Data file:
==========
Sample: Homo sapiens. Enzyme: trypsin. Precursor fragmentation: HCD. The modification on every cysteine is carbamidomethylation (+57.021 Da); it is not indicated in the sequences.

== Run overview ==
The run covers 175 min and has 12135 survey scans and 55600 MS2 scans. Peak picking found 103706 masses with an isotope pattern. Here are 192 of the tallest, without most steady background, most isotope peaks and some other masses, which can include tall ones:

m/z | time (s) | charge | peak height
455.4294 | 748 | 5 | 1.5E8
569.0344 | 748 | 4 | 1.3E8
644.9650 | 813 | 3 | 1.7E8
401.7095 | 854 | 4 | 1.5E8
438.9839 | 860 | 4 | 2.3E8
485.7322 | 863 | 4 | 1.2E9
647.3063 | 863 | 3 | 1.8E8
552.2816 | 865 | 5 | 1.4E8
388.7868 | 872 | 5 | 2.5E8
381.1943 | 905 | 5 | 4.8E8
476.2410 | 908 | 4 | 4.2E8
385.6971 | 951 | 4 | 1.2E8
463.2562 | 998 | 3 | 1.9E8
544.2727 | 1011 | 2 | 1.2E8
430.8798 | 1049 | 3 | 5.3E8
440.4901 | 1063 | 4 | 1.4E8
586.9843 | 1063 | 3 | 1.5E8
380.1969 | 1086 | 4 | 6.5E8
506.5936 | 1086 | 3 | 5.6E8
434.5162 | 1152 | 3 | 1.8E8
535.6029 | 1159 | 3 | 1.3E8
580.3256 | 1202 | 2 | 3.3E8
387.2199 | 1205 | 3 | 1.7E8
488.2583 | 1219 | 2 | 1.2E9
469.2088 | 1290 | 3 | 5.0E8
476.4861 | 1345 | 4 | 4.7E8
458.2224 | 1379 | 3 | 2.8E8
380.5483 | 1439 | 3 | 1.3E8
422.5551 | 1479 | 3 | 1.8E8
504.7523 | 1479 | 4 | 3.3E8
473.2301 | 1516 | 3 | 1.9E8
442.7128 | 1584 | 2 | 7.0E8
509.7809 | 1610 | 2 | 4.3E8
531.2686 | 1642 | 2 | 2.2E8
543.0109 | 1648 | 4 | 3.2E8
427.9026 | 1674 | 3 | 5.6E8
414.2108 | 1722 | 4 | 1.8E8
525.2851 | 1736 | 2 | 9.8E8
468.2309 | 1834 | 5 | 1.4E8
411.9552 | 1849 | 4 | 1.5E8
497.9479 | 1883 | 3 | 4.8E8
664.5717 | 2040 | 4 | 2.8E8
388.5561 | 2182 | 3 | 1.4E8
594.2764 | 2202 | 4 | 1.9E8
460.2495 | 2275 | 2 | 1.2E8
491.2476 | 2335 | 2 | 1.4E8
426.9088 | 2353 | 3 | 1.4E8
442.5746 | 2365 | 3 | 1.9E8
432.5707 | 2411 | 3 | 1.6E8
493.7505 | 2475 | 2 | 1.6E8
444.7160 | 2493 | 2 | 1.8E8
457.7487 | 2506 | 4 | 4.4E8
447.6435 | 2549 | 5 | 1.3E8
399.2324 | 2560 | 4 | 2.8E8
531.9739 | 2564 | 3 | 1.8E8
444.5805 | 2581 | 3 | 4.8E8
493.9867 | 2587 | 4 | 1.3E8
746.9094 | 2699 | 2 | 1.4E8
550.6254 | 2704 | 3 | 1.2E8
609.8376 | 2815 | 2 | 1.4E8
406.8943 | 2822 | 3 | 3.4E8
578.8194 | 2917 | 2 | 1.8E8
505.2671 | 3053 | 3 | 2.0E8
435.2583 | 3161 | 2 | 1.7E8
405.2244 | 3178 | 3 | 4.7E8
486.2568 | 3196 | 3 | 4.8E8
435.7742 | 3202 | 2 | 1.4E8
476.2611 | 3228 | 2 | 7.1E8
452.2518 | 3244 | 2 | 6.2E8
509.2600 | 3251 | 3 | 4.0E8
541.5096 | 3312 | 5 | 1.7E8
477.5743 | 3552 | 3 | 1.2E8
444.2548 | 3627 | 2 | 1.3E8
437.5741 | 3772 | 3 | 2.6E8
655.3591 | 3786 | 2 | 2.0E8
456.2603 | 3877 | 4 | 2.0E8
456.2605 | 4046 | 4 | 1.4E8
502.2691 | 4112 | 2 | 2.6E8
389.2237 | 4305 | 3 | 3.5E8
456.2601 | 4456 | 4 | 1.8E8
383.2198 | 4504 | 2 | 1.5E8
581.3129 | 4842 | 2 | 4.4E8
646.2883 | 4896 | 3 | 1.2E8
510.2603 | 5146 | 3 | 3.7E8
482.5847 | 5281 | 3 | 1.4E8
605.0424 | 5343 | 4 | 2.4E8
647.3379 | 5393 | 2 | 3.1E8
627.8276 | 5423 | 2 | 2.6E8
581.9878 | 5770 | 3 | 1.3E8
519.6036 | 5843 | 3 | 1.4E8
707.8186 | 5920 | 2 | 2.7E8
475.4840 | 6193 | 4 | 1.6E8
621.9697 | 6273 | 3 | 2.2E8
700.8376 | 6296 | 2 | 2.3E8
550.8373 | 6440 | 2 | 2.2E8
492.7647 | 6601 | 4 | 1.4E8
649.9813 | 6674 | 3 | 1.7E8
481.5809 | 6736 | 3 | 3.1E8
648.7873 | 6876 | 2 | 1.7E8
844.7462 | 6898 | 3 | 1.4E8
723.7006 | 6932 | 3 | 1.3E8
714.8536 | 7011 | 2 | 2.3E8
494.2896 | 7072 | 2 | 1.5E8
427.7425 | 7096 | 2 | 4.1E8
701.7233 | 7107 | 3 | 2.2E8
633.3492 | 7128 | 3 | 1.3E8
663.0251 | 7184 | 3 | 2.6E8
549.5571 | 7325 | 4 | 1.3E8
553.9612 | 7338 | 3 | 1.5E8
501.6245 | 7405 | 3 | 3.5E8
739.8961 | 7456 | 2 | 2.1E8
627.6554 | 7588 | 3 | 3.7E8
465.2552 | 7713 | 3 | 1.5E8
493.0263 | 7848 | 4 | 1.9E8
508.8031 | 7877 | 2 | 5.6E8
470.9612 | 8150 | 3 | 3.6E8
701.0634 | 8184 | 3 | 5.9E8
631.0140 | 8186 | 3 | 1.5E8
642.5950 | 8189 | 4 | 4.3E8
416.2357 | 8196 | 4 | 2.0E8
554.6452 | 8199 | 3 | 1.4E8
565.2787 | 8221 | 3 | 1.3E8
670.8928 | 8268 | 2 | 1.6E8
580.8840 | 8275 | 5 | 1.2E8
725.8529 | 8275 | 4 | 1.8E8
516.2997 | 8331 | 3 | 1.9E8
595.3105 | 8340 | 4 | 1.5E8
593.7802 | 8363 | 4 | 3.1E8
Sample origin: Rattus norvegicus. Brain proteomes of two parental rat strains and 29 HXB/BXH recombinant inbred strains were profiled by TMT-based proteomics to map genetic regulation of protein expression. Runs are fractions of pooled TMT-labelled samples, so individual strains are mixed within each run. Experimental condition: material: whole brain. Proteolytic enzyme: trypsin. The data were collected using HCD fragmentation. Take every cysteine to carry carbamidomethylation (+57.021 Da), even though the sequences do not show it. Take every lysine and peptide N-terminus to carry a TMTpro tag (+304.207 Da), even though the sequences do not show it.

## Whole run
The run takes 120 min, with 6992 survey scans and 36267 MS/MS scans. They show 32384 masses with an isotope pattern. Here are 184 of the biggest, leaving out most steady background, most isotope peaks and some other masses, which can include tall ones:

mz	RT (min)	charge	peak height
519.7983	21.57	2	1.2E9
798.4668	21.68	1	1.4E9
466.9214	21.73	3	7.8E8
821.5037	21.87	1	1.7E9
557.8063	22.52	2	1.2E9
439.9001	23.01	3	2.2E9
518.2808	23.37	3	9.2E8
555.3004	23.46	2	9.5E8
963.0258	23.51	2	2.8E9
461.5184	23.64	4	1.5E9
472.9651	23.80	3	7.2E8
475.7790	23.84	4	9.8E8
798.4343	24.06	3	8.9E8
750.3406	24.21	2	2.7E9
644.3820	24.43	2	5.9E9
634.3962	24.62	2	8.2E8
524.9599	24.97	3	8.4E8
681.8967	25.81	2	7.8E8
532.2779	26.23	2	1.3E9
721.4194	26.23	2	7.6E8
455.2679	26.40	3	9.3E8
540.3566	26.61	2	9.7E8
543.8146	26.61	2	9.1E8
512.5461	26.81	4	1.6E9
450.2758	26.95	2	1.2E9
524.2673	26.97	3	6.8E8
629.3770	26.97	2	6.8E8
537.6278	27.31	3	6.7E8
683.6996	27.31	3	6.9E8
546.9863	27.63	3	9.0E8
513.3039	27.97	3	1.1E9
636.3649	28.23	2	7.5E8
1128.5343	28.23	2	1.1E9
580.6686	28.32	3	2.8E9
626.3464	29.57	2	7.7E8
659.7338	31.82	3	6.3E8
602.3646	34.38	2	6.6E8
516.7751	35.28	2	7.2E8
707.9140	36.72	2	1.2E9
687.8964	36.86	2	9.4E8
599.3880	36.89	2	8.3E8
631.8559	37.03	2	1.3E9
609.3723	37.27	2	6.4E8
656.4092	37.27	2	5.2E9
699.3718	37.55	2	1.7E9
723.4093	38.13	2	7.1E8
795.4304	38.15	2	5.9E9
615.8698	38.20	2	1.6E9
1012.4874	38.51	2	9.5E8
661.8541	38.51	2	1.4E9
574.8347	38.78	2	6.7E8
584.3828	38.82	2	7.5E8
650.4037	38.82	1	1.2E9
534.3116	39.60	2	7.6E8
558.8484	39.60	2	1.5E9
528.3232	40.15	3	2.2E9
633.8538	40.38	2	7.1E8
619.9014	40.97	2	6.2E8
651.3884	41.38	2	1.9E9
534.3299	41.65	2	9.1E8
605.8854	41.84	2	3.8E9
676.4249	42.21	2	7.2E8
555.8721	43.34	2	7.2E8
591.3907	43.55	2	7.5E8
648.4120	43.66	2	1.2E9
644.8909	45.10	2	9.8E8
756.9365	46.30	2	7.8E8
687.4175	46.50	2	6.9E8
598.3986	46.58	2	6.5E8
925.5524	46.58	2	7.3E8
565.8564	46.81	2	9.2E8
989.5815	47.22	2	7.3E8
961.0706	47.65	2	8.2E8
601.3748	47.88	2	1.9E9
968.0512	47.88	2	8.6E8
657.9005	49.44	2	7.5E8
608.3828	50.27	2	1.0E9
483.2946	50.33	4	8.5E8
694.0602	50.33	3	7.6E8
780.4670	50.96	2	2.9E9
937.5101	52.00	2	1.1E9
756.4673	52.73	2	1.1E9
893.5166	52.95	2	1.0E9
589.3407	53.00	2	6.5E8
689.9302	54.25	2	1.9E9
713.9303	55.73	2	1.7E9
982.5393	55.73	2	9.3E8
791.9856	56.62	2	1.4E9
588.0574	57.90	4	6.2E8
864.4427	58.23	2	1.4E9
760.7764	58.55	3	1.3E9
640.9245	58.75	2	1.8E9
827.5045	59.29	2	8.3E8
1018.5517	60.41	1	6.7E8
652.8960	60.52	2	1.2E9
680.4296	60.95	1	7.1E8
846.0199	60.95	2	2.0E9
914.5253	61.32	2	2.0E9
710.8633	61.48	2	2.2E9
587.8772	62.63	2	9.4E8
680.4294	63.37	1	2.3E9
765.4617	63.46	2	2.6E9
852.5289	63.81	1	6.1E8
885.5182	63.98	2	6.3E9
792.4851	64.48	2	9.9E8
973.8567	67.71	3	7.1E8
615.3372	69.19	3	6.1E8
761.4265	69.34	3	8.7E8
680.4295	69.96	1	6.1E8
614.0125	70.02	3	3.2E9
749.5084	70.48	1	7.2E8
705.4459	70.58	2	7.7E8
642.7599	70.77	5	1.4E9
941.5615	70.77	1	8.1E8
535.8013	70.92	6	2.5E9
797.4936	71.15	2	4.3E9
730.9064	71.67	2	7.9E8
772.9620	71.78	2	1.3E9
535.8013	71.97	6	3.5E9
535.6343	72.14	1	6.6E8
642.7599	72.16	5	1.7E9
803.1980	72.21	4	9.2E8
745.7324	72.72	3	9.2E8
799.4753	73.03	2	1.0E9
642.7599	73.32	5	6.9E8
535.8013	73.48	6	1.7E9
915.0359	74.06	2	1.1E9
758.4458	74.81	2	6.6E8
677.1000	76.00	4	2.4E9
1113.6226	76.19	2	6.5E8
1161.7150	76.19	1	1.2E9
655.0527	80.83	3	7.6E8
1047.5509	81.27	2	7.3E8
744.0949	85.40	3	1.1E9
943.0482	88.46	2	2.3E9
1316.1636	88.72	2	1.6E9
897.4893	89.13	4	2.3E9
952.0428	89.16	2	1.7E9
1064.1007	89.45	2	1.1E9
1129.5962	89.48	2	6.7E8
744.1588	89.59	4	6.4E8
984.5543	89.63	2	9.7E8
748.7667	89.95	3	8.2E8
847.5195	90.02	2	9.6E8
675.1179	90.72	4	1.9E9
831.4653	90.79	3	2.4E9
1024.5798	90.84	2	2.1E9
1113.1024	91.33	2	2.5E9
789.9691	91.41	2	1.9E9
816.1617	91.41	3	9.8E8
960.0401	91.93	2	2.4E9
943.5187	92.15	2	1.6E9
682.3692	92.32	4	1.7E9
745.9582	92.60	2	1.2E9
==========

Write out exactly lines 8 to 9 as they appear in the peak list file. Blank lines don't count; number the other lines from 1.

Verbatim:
401.7095 | 854 | 4 | 1.5E8
438.9839 | 860 | 4 | 2.3E8